1% may not sound like a lot, but Toy Story 3 was released on the largest number of 3D screens of any film to that date. In that case, it could not be claimed that the drop resulted from too many 3D films jostling for screens. On the contrary, one would expect a rise.
Not only that, but Engber points out that the 2D versions of Toy Story 3 actually outperformed the 3D ones:
Then we come to the weekend of June 18, 2010, when Toy Story 3 opened in more than 4,000 theaters around the country. It was a huge weekend for the Pixar film—one of the biggest of all time, in fact, with more than $110 million in total revenue, and $66 million from 3-D. Yet a close look at the numbers shows something else: On average, Toy Story 3 pulled in $27,000 for every theater showing the movie in 3-D, and $28,000 for every one that showed it flat. In other words, the net effect of showing Woody, Buzz, and friends in full stereo depth was negative 5 percent. The format was losing money.
One could posit, of course, that the 2D screenings simply benefited from the overflow from sold-out 3D screenings. People who wanted to see the film in 3D had to settle. But that still doesn’t explain the drop in comparison to earlier films given the fact that Toy Story 3 opened on the largest number of 3D screens. At least two tickets to the film in 2D were sold to people who had the option of going to a 3D screening: David and me.
Engber goes on to consider some explanations for the decline, some of the same basic ones I’ll discuss here. He concludes that the situation is dire for 3D: “For mainstream movies that can be viewed in either format, the added benefit of screening in three dimensions is trending toward zero.”
Is 3D TV competing with theatrical or hurting it?
There seems to be an assumption that pop culture is headed toward a time when new media in general are delivered in 3D. The assumption is that 3D television will help boost sales of movies on DVD and Blu-ray. Maybe, but the sales of 3D TVs have been reported as lower than expected. According to a revealing article  in Variety, Samsung projected that it would sell 3 million units in 2010 and sold less than 2 million: “According to several electronics makers, the biz will be concerned if the negativity continues six months from now.” Screen Digest’s year-end summary of 3D TV’s prospects (“After one year of 3D in the home,” December 2010 issue) points out that not only do 3D sets cost half again as much as 2D ones, but they are also mostly 44” or over, larger than most people can afford even in 2D sets.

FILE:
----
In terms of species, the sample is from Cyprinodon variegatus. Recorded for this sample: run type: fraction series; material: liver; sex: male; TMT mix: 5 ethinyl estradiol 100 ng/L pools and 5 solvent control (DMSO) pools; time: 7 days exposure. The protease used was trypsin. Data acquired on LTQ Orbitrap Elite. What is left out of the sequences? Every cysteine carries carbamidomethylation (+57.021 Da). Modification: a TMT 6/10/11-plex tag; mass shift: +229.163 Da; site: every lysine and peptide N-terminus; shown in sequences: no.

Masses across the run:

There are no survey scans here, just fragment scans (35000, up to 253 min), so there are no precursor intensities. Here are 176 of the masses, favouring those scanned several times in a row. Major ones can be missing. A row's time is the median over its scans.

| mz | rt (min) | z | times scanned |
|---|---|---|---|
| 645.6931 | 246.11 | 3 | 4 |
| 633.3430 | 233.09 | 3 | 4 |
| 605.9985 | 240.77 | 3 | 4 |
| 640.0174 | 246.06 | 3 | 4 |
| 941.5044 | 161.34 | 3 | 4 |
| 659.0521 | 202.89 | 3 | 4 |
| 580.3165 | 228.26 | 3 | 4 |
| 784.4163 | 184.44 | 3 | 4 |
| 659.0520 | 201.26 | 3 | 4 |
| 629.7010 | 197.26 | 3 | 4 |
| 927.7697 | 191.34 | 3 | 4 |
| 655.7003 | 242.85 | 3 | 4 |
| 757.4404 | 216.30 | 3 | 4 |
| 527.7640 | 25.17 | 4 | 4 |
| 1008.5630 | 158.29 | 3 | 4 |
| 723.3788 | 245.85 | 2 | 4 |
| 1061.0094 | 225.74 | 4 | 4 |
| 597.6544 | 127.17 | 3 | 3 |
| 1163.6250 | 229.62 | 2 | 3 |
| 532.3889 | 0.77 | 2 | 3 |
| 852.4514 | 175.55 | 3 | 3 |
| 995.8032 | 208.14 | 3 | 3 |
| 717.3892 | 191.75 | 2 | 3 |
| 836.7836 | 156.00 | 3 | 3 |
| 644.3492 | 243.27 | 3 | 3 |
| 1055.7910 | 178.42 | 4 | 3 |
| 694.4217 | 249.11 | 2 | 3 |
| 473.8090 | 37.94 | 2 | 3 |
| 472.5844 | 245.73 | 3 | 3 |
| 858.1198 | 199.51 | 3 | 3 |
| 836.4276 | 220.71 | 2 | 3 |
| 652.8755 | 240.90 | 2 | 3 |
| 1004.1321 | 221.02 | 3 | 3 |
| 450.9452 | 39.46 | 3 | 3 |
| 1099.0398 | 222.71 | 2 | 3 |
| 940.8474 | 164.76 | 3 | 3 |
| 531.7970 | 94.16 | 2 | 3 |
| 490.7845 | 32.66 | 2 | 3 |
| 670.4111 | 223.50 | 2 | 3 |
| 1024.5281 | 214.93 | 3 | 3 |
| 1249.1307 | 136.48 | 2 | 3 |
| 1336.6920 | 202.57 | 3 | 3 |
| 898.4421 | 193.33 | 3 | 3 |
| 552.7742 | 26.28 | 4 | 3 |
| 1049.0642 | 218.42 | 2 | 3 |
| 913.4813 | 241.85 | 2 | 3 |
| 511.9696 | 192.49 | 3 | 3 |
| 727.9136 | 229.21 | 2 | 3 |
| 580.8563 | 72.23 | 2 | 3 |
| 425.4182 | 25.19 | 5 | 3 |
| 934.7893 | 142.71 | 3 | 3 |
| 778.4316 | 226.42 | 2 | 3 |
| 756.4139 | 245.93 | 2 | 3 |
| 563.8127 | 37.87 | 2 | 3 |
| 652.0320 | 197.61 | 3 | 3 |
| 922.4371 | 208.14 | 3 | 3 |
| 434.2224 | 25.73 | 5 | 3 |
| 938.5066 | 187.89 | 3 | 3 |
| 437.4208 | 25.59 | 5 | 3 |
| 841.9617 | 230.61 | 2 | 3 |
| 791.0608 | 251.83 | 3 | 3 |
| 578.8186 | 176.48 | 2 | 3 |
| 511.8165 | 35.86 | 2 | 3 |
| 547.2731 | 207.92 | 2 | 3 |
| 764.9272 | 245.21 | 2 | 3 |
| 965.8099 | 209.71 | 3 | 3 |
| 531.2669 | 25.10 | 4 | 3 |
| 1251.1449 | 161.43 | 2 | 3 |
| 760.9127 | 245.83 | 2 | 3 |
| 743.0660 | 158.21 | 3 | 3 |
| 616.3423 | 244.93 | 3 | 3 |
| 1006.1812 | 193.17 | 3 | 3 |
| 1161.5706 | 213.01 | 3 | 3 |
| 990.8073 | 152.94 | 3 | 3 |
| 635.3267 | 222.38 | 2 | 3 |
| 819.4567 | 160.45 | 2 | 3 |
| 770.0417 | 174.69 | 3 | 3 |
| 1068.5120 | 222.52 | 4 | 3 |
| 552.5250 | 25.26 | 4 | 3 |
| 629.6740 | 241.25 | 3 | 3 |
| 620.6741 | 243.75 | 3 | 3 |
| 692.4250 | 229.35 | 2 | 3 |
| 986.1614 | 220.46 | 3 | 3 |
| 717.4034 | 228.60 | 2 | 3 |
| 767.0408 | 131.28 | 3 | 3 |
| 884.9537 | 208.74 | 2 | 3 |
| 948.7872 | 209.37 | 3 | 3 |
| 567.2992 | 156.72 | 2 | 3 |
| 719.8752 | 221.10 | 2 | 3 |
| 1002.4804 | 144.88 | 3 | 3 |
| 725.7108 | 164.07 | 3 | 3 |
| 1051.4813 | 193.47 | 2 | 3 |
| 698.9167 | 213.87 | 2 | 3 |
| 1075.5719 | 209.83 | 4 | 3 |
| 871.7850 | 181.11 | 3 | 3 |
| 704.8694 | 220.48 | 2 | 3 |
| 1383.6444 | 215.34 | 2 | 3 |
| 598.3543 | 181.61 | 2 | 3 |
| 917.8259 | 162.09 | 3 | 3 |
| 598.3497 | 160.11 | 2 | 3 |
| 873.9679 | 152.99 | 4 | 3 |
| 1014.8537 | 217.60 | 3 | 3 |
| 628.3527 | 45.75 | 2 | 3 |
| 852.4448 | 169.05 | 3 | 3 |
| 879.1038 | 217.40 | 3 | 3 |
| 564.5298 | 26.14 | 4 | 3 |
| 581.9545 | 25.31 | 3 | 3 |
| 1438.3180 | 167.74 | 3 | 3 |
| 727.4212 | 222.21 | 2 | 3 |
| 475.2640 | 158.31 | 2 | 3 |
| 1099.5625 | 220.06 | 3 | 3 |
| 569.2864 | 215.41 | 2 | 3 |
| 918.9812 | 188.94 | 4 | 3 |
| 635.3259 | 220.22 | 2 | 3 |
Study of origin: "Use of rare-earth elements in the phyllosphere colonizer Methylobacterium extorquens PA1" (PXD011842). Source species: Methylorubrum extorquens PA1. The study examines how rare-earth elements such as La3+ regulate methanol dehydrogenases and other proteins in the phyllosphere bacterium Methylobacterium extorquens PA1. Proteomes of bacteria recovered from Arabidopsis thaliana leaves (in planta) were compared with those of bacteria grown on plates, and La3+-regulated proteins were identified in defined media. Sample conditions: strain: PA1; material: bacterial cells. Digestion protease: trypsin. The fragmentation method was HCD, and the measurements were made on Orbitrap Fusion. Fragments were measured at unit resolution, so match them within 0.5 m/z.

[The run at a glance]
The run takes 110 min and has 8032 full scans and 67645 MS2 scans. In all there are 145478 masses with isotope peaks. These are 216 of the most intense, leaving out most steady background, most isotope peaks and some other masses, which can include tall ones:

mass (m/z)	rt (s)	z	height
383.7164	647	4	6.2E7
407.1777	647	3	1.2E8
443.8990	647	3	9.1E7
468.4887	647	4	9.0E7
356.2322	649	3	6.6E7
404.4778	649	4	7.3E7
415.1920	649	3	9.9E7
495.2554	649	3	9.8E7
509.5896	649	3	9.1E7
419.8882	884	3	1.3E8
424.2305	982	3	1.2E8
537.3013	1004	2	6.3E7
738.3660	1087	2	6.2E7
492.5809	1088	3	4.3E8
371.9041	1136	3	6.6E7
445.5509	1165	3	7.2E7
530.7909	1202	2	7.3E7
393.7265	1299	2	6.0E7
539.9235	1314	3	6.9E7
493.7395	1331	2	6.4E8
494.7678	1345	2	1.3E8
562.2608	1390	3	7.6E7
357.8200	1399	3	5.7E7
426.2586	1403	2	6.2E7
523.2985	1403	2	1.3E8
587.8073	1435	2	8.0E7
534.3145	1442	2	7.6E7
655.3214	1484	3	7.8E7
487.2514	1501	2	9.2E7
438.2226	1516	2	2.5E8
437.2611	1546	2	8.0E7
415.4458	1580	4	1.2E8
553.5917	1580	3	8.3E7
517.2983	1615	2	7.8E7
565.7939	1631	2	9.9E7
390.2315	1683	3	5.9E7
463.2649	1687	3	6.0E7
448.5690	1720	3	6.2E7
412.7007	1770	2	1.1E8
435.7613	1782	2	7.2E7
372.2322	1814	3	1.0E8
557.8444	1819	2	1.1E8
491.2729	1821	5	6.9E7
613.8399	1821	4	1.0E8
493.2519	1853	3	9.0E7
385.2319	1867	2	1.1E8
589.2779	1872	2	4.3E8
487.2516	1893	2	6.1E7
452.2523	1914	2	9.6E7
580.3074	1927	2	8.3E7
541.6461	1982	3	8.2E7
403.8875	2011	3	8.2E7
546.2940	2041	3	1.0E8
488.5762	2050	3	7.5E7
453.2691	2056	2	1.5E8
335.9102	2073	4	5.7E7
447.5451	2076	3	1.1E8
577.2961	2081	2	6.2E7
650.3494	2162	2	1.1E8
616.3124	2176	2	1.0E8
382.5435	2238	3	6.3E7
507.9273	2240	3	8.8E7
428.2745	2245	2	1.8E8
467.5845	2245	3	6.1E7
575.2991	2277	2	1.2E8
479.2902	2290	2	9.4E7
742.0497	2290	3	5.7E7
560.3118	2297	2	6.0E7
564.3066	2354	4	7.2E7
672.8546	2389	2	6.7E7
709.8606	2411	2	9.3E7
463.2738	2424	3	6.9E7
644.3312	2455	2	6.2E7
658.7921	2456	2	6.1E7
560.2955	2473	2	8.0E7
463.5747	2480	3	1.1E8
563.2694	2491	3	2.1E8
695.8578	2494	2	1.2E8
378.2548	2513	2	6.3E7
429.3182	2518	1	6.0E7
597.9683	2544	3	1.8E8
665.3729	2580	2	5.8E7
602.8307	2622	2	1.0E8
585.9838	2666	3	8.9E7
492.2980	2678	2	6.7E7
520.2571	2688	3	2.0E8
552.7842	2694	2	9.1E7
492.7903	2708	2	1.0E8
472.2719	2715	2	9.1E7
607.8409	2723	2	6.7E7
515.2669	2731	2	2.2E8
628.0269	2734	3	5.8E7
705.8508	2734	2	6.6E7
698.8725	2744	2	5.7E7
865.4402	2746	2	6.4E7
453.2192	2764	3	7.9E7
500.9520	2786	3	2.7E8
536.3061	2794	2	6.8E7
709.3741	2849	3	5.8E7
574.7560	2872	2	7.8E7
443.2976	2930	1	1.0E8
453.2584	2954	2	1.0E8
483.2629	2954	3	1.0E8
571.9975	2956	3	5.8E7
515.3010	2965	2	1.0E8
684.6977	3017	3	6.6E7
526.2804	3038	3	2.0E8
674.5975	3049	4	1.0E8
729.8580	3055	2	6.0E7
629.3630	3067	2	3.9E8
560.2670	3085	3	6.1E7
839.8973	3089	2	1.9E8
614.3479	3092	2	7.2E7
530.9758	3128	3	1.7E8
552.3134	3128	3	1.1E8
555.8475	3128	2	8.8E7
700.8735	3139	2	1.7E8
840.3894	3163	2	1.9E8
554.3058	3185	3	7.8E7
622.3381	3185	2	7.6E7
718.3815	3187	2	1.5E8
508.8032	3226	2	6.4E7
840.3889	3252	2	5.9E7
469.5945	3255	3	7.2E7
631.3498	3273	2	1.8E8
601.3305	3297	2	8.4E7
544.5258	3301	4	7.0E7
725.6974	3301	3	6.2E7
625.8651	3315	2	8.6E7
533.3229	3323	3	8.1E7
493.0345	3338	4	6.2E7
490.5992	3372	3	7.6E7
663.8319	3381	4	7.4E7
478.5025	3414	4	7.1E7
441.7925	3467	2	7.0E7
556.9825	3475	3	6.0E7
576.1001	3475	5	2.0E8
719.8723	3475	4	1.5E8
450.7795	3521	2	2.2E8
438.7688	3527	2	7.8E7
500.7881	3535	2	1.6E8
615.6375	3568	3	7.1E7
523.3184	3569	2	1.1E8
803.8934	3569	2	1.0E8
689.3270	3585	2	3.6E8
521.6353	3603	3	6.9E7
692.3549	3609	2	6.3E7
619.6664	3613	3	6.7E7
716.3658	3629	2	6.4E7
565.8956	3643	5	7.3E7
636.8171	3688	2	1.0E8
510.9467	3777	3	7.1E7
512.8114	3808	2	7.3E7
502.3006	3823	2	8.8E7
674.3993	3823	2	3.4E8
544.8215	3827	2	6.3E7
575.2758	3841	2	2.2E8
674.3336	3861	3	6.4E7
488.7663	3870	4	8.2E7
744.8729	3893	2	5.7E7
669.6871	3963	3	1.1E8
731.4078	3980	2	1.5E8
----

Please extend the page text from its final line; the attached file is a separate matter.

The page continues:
That’s not the only cost holding back sales of sets. According to Variety: “The main reasons for holding out have been the pricey pairs of active-shutter glasses (sold for around $150 or more) that can be cumbersome to wear, easy to break and require batteries that run out. At the same time, there hasn’t been much 3D content to watch on the new sets.”
Sets with these active-shutter glasses come with one pair included. The things are bulky and require batteries. New 3D TV models are in the pipeline, some that work with lighter polarized glasses costing more like $20, with four pairs included. As Bob Mayson president of consumer electronics for RealD (a major 3D theatrical supplier) told Variety, “You won’t have a Super Bowl party with active eyewear. With passive eyewear [i.e, those polarized glasses] you can buy a bag of glasses from Costco and be in business.”
Maybe guys who sit around drinking beer and watching the Super Bowl will get used to seeing each other wearing plastic glasses. Still, I have long been of the opinion that until 3D technology reaches a point where the glasses are unnecessary, the format can’t be universally viable. Toshiba and Sony have prototypes of such sets at technology fairs, but they reportedly won’t reach consumers for three to five years. I’m curious to know what the 3D effect will look like if you’re not sitting at exactly the right spot in front of the screen. From what I’ve read, you have to be positioned not only in front but also close. An excellent article  in Wired summing up the obstacles to watching 3D on TV says the depth effect is limited to about four feet. In fact, there already are monitors for 3D without glasses (mainly available in Japan); they’re used mainly to display ads in stores. But in October Toshiba  showed off two models intended for the home (left). The monitors are 12″ and 20″ and the optimum viewing distance is 90 cm for the larger monitor; that’s about three feet. They can project 3D to nine points in the room, but it sounds downright impossible for that many people to perch at precise points, all about a yard from the screen. Bigger versions will no doubt follow.